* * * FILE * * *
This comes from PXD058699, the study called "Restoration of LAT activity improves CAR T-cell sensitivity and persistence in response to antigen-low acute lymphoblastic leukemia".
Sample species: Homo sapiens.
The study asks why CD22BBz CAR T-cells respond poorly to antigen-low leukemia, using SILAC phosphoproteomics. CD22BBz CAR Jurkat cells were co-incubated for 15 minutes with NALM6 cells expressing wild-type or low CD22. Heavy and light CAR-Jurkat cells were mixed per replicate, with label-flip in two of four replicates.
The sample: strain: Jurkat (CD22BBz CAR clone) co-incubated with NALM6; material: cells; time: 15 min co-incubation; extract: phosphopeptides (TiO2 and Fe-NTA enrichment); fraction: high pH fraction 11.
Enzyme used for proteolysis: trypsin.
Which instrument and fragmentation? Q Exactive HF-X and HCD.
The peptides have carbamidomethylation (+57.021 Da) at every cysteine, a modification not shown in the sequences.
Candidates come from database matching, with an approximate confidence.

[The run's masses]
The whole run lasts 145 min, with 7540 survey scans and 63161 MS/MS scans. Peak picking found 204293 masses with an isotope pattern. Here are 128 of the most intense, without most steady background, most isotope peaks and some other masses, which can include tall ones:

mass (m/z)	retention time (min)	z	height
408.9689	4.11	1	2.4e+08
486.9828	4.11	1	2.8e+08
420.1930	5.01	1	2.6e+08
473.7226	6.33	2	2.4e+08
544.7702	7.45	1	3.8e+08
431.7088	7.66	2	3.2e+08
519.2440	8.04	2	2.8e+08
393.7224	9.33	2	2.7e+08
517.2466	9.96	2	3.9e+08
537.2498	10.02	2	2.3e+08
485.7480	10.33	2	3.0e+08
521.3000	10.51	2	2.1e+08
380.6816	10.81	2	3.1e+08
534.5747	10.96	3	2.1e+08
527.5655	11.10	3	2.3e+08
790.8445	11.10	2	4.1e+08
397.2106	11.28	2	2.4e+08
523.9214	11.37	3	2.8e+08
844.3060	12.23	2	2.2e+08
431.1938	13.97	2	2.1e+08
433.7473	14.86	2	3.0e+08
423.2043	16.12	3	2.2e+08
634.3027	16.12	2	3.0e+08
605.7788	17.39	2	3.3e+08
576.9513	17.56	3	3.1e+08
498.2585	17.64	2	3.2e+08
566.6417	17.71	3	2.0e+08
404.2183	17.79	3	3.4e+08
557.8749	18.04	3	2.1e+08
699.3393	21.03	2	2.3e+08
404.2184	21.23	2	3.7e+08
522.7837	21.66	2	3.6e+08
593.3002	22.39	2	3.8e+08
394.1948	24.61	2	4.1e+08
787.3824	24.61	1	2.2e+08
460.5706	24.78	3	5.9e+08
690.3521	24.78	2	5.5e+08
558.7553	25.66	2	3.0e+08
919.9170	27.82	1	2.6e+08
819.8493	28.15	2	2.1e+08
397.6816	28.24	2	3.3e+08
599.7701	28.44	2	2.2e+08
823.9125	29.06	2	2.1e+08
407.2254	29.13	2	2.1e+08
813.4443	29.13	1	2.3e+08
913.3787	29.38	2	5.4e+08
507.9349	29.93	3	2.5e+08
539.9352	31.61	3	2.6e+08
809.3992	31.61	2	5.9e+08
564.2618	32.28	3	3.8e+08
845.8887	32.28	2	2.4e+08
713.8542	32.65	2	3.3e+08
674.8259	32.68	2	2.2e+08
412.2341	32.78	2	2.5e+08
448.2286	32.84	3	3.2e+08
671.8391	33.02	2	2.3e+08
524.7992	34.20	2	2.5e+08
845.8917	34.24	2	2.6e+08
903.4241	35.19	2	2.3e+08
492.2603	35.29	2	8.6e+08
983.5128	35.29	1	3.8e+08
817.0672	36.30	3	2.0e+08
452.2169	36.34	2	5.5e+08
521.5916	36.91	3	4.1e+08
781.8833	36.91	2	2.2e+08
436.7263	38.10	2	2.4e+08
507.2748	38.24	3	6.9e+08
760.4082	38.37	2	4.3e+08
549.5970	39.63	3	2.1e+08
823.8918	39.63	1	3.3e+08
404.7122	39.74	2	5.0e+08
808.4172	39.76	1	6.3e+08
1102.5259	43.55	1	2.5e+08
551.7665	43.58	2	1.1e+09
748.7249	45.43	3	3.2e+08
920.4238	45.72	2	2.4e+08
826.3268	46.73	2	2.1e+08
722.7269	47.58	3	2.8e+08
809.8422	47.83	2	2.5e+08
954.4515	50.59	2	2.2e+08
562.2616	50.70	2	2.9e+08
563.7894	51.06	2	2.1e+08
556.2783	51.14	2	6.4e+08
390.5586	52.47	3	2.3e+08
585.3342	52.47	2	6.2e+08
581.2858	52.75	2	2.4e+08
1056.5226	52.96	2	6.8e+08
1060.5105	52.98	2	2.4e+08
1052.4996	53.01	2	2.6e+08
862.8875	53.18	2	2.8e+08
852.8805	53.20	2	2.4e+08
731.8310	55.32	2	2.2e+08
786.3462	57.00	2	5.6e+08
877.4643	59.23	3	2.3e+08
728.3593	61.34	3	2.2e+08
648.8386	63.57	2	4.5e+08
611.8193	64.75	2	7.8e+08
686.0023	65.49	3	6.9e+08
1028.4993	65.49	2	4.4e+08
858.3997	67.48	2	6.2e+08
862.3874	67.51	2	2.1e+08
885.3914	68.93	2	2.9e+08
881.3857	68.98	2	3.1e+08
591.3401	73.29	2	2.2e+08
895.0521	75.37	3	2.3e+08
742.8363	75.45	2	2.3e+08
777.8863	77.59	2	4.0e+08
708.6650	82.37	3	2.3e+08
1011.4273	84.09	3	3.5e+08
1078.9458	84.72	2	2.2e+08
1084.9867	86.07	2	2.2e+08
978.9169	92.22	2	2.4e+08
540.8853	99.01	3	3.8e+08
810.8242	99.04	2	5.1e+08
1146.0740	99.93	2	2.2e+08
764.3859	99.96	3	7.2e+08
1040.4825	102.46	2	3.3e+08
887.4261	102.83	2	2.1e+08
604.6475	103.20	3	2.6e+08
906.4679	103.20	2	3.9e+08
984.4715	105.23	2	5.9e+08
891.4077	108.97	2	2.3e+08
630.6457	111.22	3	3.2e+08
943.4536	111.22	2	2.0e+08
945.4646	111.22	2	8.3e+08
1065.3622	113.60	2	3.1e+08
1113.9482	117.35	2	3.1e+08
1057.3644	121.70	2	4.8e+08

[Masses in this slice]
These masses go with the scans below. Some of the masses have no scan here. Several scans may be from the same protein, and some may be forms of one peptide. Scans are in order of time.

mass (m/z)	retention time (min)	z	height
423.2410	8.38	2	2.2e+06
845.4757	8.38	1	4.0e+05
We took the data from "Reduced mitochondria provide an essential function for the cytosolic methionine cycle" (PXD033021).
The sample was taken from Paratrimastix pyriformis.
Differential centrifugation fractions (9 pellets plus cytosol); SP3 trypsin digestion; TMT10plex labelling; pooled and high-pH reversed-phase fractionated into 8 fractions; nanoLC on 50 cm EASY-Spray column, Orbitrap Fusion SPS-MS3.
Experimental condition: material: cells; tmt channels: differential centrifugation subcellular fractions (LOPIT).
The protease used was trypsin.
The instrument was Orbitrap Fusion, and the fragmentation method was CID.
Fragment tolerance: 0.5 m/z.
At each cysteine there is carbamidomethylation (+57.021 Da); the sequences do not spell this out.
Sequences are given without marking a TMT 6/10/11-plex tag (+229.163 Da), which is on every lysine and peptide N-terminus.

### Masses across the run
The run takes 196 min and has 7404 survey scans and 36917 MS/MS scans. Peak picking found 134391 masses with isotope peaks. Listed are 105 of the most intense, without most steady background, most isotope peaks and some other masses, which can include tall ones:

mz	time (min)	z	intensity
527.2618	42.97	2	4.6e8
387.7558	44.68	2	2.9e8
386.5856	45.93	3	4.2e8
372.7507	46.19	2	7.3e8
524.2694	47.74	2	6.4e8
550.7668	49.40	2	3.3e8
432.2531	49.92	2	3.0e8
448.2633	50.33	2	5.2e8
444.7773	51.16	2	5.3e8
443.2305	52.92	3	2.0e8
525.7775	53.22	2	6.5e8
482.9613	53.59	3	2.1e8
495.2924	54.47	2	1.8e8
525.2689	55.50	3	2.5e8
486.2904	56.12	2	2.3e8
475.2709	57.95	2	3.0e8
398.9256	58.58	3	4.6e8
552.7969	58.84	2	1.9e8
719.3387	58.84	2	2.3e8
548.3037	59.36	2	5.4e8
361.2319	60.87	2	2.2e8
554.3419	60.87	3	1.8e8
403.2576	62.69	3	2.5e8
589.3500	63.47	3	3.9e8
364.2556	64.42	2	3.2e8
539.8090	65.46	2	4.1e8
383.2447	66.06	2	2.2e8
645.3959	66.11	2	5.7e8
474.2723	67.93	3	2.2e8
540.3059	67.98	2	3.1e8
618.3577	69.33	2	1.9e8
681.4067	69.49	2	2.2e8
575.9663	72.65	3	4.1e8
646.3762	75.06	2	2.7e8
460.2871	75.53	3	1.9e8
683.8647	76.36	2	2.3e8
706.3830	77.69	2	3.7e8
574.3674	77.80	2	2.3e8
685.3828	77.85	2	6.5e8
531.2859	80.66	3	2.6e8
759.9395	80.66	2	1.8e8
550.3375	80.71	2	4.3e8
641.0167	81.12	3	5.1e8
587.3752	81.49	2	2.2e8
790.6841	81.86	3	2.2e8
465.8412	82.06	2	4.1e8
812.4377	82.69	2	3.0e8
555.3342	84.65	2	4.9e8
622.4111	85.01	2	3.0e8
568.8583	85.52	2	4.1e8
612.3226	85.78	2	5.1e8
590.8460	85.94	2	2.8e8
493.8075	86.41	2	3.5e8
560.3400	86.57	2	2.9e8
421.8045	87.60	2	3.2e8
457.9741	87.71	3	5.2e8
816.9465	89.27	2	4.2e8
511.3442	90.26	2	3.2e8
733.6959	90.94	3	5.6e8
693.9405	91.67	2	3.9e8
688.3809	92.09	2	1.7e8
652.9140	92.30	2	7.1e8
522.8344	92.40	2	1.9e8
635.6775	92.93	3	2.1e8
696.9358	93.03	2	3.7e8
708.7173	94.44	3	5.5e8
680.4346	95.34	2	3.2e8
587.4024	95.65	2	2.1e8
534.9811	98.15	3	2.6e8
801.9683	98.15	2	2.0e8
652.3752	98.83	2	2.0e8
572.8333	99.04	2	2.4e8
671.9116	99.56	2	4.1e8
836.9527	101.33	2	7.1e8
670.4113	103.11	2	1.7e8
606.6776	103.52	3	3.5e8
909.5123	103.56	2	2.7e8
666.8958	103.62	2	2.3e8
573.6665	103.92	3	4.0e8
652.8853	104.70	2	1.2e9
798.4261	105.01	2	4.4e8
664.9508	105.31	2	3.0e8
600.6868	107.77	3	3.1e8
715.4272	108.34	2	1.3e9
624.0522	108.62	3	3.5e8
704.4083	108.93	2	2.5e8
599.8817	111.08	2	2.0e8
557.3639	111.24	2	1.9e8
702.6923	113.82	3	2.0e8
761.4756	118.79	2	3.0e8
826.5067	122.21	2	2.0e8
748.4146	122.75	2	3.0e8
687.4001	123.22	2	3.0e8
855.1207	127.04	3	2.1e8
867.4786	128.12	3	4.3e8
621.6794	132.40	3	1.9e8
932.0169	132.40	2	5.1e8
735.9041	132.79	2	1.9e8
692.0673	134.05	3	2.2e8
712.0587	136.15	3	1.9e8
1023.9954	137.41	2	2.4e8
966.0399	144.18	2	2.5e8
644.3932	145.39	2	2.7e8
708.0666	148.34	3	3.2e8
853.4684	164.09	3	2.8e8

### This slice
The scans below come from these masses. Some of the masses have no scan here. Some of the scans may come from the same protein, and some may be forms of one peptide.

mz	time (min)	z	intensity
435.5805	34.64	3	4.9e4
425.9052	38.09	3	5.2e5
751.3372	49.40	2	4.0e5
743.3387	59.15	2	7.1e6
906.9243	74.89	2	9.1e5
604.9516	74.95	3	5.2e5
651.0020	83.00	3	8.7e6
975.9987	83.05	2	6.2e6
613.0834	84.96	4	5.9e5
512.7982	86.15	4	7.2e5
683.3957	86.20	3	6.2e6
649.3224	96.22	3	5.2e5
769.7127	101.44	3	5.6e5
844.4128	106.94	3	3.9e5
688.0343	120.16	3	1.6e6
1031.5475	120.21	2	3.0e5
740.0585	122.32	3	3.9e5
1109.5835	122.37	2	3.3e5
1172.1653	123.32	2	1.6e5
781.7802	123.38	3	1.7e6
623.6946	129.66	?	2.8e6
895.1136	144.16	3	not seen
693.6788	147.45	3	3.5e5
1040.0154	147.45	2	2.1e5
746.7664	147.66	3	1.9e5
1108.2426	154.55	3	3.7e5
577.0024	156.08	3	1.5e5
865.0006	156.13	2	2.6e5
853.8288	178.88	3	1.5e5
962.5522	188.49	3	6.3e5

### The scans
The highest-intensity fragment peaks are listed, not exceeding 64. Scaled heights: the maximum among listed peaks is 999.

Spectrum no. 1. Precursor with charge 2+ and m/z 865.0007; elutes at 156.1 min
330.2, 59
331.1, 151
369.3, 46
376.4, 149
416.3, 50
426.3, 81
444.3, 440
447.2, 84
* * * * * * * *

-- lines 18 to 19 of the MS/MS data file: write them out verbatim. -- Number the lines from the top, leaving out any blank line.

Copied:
519.2440	8.04	2	2.8e+08
393.7224	9.33	2	2.7e+08